At our church, we partner with a Christian counseling ministry and regularly invite our leaders and members to attend their online courses. The ministry offers us a great wealth of theologically robust and practical resources to help us meet some of our counseling-related needs. If your church has access to such resources as well, I would encourage you to equip yourself and learn more about how we can best support each other through the different challenges we face in life.

 

Final thoughts

If I sound like I am complaining about church or my job as a pastor, that is the furthest thing from the truth. I love my job as a pastor. I feel privileged that God has called me to the vocation of proclaiming the greatest news ever—the news of a Redeemer who came to rescue me from myself and restore the brokenness of this world. That is really the deepest and most lasting cure to all our struggles.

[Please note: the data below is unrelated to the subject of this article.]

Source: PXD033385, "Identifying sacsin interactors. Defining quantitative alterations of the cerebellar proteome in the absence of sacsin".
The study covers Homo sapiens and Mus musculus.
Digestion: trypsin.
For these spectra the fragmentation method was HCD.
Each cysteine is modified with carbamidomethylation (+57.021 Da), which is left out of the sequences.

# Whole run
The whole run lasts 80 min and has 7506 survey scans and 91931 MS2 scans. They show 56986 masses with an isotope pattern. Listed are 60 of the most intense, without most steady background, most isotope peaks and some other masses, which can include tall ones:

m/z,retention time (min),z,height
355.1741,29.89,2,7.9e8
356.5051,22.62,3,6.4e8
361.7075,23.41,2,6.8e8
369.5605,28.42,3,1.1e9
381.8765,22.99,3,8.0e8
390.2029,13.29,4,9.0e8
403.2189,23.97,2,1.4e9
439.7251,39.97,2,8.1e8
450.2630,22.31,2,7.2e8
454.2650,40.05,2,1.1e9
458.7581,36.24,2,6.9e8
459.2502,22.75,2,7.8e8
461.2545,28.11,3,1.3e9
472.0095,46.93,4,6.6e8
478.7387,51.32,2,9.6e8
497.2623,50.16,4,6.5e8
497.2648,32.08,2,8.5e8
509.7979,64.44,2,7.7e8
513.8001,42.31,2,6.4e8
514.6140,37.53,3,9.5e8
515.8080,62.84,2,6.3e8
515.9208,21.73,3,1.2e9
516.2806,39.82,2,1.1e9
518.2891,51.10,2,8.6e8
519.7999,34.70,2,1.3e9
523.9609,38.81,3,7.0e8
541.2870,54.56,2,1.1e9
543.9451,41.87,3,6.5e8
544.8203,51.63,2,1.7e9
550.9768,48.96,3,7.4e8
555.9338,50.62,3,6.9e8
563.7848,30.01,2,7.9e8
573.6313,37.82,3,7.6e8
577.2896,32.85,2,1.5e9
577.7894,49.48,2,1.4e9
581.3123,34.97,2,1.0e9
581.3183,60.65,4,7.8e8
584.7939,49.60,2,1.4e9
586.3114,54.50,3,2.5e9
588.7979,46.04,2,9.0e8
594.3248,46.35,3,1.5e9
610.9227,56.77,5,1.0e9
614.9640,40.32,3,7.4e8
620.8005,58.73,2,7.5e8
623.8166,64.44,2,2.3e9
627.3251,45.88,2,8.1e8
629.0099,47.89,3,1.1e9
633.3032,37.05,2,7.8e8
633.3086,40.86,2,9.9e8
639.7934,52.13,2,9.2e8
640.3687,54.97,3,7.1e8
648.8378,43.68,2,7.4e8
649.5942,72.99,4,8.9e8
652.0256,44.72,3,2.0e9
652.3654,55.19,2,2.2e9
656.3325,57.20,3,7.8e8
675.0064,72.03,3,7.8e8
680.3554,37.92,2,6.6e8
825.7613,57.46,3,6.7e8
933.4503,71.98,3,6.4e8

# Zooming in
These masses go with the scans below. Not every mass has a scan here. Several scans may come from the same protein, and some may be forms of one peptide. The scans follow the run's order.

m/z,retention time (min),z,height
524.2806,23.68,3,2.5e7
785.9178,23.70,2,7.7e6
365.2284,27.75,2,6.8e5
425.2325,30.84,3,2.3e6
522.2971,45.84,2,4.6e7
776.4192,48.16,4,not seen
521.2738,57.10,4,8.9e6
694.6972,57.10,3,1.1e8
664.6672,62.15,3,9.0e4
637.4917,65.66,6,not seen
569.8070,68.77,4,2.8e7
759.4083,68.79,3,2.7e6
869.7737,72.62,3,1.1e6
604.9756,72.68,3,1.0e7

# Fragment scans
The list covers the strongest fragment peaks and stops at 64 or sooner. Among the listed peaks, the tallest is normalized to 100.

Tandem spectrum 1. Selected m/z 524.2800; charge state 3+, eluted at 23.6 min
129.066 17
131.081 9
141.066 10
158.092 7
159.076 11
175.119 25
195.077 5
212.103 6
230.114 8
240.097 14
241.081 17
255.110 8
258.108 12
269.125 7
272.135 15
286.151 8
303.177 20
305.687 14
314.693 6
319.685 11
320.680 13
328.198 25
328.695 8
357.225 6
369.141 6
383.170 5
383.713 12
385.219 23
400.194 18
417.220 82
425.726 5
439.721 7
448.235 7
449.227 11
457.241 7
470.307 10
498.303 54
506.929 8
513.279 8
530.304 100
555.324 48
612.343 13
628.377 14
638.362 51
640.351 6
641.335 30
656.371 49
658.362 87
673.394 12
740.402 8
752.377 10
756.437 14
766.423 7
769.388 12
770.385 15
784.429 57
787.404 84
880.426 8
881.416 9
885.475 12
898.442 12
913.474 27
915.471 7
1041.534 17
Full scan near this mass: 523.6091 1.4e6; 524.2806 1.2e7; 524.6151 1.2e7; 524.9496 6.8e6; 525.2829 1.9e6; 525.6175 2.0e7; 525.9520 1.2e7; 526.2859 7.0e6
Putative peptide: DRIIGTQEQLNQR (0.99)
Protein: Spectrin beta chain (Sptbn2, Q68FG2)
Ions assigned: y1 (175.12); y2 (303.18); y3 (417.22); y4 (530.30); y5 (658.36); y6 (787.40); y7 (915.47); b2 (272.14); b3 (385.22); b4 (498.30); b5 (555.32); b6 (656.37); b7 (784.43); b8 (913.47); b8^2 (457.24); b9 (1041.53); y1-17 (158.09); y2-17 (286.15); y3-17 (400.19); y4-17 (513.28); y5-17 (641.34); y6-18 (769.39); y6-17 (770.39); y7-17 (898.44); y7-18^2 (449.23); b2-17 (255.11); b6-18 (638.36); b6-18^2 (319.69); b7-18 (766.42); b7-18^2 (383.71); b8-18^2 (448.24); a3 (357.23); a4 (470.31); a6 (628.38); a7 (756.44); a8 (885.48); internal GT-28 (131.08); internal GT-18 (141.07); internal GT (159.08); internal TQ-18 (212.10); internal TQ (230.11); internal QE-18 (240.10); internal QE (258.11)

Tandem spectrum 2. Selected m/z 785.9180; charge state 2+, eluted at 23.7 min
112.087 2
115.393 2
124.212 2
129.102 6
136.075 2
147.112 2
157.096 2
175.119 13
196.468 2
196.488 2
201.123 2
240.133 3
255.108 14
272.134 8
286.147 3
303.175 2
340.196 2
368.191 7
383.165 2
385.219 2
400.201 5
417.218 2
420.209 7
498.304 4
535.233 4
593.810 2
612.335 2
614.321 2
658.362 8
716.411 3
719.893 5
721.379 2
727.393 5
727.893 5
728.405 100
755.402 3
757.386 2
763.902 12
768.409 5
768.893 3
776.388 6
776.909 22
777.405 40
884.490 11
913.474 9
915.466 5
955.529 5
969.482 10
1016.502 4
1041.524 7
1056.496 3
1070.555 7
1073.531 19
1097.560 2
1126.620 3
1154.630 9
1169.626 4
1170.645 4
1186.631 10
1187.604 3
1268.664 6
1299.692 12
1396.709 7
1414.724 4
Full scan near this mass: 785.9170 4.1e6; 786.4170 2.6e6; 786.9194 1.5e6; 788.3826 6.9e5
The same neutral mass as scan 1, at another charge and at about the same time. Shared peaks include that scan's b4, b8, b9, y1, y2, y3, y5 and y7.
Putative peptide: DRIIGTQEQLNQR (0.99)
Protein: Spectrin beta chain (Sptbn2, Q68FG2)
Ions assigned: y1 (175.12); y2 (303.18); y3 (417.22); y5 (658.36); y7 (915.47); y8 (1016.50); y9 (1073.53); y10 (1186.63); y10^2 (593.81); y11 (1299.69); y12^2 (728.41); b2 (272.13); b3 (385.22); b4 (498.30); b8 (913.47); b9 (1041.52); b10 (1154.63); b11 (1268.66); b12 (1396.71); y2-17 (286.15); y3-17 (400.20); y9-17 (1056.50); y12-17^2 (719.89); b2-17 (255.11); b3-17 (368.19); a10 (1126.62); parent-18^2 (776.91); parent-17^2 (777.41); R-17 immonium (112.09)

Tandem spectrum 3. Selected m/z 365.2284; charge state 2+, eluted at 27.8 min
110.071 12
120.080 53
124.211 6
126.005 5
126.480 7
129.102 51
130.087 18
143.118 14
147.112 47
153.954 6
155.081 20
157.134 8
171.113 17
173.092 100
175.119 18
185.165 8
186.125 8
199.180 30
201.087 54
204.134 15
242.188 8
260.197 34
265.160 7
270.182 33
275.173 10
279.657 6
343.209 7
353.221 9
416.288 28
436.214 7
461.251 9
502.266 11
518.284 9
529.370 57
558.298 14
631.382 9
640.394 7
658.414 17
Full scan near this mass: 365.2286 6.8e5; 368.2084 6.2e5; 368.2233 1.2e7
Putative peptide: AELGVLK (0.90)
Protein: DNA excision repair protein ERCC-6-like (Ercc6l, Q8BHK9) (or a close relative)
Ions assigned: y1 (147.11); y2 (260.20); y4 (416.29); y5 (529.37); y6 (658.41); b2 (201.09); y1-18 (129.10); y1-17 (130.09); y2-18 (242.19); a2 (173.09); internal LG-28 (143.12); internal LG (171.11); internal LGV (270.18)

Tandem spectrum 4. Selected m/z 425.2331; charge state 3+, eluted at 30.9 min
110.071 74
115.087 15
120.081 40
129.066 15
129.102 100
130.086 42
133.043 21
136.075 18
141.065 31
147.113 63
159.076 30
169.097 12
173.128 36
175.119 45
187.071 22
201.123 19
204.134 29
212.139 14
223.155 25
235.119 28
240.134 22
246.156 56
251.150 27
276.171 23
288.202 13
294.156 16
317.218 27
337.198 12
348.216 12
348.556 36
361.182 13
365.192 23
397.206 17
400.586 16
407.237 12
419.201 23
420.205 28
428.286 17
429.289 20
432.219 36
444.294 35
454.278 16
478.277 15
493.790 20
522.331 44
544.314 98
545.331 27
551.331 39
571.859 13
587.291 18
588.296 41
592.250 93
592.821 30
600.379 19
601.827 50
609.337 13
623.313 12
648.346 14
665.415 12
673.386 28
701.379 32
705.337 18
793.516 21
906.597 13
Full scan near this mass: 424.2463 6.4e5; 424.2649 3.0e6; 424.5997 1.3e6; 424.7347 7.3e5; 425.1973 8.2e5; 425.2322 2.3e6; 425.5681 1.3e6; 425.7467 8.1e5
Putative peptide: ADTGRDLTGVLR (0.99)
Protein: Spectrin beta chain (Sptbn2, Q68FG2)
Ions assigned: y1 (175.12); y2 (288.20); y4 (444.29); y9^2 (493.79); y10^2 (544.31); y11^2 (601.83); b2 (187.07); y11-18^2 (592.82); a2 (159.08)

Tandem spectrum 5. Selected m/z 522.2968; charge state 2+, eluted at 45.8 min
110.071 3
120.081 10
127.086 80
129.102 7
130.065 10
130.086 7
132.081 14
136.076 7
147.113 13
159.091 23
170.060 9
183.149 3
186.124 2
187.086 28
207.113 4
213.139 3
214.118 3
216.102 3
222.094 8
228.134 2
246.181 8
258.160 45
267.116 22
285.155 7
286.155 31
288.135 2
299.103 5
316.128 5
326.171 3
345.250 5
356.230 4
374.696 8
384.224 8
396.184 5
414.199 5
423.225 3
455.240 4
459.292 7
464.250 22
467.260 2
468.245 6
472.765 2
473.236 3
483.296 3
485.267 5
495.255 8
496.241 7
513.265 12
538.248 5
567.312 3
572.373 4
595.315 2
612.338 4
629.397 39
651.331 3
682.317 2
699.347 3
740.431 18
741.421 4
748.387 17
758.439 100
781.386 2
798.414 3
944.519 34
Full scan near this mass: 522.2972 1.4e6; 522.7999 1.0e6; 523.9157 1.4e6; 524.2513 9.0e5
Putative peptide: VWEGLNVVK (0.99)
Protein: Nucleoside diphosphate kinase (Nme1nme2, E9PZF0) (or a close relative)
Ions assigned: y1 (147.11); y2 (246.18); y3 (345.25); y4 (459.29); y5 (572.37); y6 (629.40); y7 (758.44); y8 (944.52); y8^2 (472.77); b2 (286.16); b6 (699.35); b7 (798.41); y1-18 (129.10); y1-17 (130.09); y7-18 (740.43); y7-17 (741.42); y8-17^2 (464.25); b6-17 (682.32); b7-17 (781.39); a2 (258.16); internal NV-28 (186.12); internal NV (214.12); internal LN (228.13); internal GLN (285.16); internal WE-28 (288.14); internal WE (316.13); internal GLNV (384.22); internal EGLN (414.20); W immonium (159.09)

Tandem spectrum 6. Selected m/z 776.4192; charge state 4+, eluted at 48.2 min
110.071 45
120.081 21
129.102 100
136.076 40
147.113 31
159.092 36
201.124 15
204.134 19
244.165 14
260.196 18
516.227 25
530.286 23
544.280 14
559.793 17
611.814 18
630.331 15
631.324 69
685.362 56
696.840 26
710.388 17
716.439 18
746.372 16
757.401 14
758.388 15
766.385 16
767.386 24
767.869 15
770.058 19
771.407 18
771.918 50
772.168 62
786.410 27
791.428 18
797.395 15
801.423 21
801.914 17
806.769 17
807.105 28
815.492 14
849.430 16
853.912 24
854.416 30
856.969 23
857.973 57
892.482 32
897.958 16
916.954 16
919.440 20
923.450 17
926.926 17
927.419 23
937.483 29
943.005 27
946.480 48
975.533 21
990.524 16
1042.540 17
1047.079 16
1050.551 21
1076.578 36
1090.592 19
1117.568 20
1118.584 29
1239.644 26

To love and care for our pastors well, we must not assume we have fully understood how much sin has affected all of us. Sin is not just about our actions or behaviors, it also affects our hearts and deepest affections. It is the grand psychosis that blinds even the most spiritually gifted among us.

Hence, pastors need your grace, prayers, and encouragements. They need to be constantly reminded to find rest and hope in Christ alone. They need to be pointed to the Good News they preach again and again.

All of us are part of the same story, and none of us is the protagonist. The hero is someone else—Jesus. Your pastor may preach that story really well, but he must really “get” it in the depth of his heart.

Has Community Become Our New Idol?

“Thirst was made for water. Inquiry for truth.” – C.S. Lewis

I’ve never been good at socializing, especially at large events such as parties, networking, and happy hours. I talk to many people, yet still walk out of events feeling like I know no one. Friends tell me that they often feel the same way.